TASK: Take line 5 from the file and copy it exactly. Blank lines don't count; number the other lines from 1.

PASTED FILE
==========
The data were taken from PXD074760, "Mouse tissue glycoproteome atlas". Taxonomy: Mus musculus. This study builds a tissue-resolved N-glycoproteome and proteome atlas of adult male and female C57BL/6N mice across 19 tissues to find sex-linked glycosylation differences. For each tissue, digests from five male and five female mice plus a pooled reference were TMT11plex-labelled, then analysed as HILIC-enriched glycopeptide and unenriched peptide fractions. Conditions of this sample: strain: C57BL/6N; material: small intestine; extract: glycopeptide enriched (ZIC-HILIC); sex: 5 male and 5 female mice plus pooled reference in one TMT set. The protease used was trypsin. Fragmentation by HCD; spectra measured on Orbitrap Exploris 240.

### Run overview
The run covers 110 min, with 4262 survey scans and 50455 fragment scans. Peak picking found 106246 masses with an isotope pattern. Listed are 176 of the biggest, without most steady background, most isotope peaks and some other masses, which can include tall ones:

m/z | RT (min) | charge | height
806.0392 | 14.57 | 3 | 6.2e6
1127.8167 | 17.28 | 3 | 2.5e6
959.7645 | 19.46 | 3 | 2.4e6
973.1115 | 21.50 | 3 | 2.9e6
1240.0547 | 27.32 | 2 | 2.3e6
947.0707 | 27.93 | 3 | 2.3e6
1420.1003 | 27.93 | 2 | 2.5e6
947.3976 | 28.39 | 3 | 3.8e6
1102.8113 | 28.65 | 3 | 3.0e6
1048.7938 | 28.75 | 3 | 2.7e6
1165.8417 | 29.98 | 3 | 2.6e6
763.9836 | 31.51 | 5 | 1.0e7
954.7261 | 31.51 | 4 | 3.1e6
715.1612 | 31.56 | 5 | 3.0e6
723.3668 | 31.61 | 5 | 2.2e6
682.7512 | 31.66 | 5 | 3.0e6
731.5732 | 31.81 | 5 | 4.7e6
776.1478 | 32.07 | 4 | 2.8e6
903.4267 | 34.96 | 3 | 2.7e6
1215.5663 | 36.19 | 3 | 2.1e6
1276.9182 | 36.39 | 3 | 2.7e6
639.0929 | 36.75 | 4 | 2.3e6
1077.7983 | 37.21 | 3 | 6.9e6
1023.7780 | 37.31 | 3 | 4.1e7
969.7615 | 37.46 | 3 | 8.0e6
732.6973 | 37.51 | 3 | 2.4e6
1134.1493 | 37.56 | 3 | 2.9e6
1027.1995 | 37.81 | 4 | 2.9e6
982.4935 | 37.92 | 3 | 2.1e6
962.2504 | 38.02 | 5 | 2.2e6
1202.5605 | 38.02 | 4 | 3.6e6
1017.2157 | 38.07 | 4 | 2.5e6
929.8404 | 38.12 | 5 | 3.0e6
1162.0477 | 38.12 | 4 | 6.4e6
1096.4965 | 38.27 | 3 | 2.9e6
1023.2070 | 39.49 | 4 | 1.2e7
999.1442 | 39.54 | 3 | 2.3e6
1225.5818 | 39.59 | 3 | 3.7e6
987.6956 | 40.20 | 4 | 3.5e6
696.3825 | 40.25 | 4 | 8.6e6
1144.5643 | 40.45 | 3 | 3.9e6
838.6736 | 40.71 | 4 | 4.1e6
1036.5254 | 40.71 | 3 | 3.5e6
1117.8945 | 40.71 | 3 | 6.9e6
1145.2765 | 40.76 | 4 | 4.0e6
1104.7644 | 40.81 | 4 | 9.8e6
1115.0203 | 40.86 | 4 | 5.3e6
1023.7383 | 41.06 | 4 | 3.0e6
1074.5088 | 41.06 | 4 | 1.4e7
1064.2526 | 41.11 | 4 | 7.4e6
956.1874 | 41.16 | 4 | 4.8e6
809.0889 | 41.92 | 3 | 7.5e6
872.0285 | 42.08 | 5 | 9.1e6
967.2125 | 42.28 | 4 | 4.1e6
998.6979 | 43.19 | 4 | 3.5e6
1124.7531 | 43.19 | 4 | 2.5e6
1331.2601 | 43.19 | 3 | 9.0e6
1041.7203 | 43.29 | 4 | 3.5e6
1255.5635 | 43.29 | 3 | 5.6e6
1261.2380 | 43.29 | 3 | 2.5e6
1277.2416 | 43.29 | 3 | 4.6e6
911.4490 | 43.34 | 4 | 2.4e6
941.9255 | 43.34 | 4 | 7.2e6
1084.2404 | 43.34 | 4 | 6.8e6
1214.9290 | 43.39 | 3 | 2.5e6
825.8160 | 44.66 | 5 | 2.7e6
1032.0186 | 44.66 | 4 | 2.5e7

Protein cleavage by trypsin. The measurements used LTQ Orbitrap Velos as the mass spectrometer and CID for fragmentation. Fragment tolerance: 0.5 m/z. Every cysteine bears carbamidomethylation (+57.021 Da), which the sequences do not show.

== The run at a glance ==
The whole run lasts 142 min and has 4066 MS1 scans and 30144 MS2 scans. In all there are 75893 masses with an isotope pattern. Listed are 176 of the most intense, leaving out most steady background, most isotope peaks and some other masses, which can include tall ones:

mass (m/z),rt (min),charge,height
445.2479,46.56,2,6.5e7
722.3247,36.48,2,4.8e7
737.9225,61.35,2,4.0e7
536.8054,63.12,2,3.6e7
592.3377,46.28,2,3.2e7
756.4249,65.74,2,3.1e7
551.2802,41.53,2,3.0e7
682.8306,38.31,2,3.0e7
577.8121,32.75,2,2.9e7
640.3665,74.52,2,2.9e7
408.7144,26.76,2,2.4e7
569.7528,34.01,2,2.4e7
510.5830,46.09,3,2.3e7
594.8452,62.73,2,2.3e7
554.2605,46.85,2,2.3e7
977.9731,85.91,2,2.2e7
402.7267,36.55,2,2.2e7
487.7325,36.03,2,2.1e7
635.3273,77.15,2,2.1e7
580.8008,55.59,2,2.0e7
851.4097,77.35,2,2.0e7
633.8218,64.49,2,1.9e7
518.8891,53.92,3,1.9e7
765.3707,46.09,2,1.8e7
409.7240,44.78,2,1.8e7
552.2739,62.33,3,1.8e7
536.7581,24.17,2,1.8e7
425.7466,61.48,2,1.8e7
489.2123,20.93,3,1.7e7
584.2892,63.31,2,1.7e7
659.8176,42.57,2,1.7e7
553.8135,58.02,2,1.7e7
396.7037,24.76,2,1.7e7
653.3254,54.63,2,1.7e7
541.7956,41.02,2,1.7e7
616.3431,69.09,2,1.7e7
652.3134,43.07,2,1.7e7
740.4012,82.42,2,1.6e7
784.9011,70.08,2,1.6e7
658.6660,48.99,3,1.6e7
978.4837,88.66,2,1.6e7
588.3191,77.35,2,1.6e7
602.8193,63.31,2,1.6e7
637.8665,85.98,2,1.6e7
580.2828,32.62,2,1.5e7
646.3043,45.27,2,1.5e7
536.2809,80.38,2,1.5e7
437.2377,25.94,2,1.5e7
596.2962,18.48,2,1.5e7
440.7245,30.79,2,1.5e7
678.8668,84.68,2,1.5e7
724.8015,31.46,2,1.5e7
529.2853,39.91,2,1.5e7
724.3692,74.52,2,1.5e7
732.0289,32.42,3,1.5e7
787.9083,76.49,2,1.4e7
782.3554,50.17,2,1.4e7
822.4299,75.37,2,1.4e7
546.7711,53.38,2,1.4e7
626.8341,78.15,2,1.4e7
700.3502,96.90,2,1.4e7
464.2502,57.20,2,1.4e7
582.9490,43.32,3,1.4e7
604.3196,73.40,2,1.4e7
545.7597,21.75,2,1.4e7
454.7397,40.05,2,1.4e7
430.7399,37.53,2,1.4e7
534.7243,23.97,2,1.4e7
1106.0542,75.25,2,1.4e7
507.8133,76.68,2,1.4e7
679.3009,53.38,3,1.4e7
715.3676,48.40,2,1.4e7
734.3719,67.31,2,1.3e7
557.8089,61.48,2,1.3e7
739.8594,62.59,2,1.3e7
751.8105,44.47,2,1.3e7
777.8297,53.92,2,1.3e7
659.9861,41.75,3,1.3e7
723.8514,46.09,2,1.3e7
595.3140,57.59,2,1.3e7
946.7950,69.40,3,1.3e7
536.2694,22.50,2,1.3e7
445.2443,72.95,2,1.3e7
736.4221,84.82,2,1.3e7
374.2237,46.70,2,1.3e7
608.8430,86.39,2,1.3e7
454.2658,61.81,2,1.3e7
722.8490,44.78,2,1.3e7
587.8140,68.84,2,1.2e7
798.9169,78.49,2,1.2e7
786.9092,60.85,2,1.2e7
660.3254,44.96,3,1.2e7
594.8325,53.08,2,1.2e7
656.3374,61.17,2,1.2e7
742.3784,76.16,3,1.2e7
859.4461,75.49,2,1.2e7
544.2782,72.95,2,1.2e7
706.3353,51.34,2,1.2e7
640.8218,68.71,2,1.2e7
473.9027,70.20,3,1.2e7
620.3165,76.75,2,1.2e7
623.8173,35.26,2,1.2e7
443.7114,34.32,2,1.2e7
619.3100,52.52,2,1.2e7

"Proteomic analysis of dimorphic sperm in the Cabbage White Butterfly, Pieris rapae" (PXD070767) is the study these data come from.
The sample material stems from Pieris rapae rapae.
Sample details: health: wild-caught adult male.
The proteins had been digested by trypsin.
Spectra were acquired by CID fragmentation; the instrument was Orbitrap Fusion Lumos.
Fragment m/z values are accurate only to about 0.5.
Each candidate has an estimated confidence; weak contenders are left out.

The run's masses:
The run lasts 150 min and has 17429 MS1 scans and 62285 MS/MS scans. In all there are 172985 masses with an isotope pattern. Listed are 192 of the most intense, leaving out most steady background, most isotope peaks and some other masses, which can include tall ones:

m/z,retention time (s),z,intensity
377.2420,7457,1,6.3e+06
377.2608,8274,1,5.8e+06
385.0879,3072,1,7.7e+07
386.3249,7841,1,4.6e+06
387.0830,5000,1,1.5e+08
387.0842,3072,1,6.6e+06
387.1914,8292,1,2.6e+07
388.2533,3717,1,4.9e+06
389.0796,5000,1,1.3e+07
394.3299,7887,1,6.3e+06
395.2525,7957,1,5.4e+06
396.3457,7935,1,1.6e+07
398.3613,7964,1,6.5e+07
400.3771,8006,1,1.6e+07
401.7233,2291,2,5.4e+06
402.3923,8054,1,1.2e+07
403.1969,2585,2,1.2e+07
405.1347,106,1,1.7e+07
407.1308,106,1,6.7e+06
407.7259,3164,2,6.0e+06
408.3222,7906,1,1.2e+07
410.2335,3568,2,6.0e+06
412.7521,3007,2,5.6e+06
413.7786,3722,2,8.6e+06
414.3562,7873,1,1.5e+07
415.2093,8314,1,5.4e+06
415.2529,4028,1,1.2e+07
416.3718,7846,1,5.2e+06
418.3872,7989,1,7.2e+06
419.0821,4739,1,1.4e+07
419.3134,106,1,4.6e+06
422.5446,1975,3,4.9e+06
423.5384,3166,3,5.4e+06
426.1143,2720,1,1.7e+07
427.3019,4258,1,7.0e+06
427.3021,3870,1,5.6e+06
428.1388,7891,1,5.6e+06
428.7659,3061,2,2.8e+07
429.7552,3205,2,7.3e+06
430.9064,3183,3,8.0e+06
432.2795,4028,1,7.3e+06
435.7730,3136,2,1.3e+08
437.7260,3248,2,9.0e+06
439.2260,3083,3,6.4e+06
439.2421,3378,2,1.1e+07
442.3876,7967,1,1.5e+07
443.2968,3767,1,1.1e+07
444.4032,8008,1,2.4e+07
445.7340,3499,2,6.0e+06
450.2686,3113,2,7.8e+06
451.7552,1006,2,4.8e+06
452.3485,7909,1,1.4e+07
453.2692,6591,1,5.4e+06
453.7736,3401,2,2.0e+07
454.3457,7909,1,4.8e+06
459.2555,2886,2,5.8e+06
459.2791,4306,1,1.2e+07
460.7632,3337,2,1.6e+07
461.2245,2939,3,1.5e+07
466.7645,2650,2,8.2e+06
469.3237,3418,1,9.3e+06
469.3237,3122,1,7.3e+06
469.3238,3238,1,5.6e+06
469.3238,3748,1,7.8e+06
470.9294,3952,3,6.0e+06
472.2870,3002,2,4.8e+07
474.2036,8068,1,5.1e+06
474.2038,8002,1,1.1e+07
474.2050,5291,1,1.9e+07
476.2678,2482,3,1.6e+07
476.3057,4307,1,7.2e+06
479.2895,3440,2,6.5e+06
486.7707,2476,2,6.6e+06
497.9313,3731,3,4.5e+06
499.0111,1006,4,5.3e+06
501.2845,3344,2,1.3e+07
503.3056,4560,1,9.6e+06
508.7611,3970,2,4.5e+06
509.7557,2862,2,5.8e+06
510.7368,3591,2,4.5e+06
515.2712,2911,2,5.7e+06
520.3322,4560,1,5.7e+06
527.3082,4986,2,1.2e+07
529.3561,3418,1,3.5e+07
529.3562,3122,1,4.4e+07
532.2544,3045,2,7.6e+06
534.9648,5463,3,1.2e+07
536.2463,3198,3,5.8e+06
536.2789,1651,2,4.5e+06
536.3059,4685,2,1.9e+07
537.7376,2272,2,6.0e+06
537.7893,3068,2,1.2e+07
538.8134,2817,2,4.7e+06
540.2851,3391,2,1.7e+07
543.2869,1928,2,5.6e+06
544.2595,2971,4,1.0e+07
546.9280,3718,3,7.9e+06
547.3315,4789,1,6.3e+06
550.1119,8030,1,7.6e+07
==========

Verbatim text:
806.0392 | 14.57 | 3 | 6.2e6